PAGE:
Principals of Medical Ethics


A significant number ICU patients are incapacitated and sedated and therefore unable to enter discussions about treatment.
Relatives and their opinions become more influential.
Several areas such as withdrawing treatment and brain stem death testing and organ donation are particular to ICU.
Modern medical ethics at institutional level is primarily deontological, following the ethics of a set of principles. The priority of each principle in practice depends on the situation and the clinical setting. There are four key principles / duties:

  • Autonomy
  • Beneficence
  • Non- maleficence
  • Justice
Autonomy (self rule) is felt by many to be the over-riding principle in medical ethics. This is significantly impaired or absent in ICU patients and as a result the other three principles come to the fore.
Beneficence (acting for the good of the patient) becomes one of the key duties and this is referred to as (soft) paternalism.
Non-maleficence (doing no harm). Can be a fine balance between harm vs benefit of ongoing treatments and is an important consideration for withdrawal decisions.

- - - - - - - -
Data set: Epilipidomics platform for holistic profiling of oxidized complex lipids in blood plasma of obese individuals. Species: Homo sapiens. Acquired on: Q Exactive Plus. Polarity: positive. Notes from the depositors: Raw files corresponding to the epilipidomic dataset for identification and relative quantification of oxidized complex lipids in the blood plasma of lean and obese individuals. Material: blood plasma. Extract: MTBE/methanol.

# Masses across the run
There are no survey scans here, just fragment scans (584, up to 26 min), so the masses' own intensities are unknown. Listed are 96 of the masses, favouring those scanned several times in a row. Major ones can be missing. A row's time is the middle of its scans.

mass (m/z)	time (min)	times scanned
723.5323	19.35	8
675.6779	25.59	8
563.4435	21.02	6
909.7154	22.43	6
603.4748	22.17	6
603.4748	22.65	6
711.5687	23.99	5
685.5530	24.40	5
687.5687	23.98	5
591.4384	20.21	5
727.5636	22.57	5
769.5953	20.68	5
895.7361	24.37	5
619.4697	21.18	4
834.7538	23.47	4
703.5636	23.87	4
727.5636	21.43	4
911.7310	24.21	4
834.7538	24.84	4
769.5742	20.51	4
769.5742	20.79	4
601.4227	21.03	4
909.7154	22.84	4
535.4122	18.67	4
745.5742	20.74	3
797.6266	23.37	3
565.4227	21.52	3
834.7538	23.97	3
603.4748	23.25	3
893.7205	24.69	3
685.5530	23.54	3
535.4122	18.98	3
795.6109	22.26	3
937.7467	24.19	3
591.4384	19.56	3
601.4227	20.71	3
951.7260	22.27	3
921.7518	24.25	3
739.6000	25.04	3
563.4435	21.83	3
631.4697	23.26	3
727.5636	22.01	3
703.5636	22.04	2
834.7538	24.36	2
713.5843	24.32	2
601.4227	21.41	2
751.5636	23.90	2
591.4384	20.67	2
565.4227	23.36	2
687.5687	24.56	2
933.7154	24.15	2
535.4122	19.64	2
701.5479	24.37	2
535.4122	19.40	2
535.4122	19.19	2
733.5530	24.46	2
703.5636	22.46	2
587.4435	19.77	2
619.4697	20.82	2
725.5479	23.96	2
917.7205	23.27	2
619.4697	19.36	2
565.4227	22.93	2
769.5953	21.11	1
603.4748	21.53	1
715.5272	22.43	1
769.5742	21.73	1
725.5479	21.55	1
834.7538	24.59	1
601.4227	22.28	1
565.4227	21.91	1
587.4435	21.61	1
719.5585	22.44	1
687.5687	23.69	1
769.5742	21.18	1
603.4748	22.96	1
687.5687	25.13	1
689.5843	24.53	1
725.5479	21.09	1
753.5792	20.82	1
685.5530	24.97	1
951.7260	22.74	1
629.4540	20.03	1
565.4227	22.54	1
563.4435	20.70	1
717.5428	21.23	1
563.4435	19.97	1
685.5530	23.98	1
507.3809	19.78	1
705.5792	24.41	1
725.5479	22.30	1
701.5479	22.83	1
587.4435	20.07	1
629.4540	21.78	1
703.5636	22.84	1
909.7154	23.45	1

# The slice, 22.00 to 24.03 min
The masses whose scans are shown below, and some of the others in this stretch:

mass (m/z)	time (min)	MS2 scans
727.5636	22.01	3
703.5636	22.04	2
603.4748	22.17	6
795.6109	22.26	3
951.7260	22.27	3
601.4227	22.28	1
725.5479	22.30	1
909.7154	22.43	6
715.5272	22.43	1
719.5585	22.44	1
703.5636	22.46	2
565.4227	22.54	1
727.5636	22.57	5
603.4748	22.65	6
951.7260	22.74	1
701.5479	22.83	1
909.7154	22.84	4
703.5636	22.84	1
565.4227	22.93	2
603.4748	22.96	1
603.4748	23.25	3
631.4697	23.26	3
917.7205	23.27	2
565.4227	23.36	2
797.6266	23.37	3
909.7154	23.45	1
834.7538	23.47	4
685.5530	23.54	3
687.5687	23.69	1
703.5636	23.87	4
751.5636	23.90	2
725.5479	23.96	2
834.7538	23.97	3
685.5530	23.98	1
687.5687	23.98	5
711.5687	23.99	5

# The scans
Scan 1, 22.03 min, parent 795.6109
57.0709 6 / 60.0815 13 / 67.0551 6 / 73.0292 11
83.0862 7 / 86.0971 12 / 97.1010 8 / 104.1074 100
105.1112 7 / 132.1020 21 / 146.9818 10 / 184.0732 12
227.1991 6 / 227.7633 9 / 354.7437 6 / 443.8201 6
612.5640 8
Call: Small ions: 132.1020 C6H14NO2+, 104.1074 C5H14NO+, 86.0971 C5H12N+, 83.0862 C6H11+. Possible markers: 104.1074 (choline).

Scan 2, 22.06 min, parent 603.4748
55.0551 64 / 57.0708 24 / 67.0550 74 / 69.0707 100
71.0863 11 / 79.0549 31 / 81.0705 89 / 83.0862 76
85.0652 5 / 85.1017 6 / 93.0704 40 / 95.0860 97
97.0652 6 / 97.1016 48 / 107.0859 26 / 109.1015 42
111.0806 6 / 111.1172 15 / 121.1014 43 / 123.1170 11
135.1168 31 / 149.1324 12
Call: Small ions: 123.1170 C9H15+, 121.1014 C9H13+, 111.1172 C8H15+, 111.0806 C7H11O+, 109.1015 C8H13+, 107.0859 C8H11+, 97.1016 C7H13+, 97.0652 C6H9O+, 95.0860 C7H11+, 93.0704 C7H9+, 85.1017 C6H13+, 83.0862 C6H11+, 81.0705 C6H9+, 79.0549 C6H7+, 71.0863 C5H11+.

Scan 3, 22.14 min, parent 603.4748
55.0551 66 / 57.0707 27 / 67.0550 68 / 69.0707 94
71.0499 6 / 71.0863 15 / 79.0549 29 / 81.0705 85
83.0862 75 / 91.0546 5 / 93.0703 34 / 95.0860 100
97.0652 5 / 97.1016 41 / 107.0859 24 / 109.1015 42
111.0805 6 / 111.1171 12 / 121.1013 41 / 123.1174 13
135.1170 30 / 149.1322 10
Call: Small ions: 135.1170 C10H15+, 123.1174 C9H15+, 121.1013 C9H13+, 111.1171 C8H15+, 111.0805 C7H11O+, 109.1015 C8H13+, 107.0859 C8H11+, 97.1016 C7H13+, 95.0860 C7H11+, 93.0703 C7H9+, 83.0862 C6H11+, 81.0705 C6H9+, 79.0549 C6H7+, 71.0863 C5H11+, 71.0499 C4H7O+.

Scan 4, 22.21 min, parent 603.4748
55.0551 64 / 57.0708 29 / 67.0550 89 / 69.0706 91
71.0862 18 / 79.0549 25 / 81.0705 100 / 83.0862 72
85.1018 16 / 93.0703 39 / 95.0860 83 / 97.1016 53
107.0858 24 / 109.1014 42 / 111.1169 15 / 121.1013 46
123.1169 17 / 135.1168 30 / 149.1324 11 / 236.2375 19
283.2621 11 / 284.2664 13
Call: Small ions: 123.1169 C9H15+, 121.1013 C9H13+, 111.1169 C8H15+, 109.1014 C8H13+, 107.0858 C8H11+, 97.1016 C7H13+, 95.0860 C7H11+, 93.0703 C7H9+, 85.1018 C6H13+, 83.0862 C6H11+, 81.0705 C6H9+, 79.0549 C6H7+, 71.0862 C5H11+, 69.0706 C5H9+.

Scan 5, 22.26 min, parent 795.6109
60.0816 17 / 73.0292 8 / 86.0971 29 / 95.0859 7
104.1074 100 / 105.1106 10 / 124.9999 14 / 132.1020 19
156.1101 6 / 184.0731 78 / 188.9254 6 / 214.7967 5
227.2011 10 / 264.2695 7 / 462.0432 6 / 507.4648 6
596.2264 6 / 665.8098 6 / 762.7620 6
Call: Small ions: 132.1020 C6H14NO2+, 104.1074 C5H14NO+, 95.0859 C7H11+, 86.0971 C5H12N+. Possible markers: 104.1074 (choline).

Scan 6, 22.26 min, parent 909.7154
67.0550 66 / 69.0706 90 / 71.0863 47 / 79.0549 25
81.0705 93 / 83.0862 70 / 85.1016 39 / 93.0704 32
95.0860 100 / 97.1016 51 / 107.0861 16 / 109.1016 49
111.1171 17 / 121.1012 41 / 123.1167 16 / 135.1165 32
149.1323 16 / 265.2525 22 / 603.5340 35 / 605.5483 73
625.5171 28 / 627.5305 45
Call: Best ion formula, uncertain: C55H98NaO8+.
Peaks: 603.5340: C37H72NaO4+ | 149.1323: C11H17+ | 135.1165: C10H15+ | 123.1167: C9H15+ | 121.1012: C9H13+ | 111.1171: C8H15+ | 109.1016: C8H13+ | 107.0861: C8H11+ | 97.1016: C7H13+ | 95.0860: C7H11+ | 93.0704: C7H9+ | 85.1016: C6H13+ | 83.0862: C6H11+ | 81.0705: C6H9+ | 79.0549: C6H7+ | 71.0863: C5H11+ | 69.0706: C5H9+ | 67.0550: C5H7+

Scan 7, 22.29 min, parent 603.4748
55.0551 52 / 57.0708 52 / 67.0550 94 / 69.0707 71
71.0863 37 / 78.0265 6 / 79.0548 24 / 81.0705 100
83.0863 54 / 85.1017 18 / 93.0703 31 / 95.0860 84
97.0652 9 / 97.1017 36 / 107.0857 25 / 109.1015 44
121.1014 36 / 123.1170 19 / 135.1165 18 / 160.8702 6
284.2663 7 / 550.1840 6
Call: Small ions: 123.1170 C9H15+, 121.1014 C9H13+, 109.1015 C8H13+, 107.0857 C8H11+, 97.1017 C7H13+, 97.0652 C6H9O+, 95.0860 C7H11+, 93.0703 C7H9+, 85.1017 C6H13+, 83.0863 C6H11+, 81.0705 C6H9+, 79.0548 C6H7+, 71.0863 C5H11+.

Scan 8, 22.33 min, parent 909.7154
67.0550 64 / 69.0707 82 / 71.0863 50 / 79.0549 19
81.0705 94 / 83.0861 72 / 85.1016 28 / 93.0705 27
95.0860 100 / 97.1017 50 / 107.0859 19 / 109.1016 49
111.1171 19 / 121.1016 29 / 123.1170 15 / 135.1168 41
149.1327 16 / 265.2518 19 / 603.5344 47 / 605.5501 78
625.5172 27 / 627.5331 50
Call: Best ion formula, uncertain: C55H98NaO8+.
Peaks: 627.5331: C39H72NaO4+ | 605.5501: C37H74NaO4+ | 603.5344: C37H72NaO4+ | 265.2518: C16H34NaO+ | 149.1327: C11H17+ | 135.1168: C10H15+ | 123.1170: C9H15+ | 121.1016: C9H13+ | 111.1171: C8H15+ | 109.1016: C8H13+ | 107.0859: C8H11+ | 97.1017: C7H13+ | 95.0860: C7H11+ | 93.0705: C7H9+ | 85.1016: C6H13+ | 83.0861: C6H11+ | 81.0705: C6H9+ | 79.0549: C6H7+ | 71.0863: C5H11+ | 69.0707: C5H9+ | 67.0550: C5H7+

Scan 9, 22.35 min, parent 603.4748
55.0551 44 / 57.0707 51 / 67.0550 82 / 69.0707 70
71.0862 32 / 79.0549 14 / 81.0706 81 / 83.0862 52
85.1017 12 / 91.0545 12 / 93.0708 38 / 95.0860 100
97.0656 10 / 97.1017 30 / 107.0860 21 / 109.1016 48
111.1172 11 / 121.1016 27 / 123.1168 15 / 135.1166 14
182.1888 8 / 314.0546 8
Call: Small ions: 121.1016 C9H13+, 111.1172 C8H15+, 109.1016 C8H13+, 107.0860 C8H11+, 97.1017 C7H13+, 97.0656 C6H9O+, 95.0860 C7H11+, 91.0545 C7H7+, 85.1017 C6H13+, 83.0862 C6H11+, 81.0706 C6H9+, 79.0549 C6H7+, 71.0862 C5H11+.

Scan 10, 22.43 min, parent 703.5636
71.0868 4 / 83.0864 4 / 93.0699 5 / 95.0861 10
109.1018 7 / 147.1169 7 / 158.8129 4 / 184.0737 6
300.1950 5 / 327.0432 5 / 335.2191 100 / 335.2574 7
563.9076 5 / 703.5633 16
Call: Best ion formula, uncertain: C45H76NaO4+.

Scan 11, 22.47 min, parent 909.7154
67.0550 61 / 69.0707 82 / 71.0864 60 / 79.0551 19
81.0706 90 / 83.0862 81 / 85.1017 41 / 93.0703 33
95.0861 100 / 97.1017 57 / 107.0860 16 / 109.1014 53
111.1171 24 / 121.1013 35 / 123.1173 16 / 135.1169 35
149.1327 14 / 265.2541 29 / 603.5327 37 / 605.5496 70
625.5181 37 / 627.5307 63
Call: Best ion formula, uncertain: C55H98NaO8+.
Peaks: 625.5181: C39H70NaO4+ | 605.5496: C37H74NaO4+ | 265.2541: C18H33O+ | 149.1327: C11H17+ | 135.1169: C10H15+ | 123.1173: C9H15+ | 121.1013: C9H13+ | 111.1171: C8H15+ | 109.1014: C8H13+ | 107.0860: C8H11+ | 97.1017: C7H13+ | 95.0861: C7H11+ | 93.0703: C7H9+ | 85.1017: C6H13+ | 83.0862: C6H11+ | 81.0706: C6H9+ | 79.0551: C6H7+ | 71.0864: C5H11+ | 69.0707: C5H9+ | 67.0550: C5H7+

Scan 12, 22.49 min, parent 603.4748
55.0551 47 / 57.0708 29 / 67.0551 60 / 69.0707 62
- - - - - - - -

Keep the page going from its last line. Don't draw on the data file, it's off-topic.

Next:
Justice (fairness):
Individual patients - similar patients get equal access to care
Distributive justice – fair allocation of resources. This entails rationing which is at odds with beneficence and individual justice.


Balances economics and ethics
Defined as:
Withholding care that would be of benefit to the patient
Acting in the interests of others and not the patient
Clinician, not the patient, in control

A small benefit may have a huge cost so be rationed
Decisions on rationing use CEA (cost effective analysis) and QALY (quality adjusted life year)
We use rationing all the time in ICU. In a resource scarce system it is ethical to do so (better to spend what money you have on those with reasonable chance of recovery rather than those with minimal chance).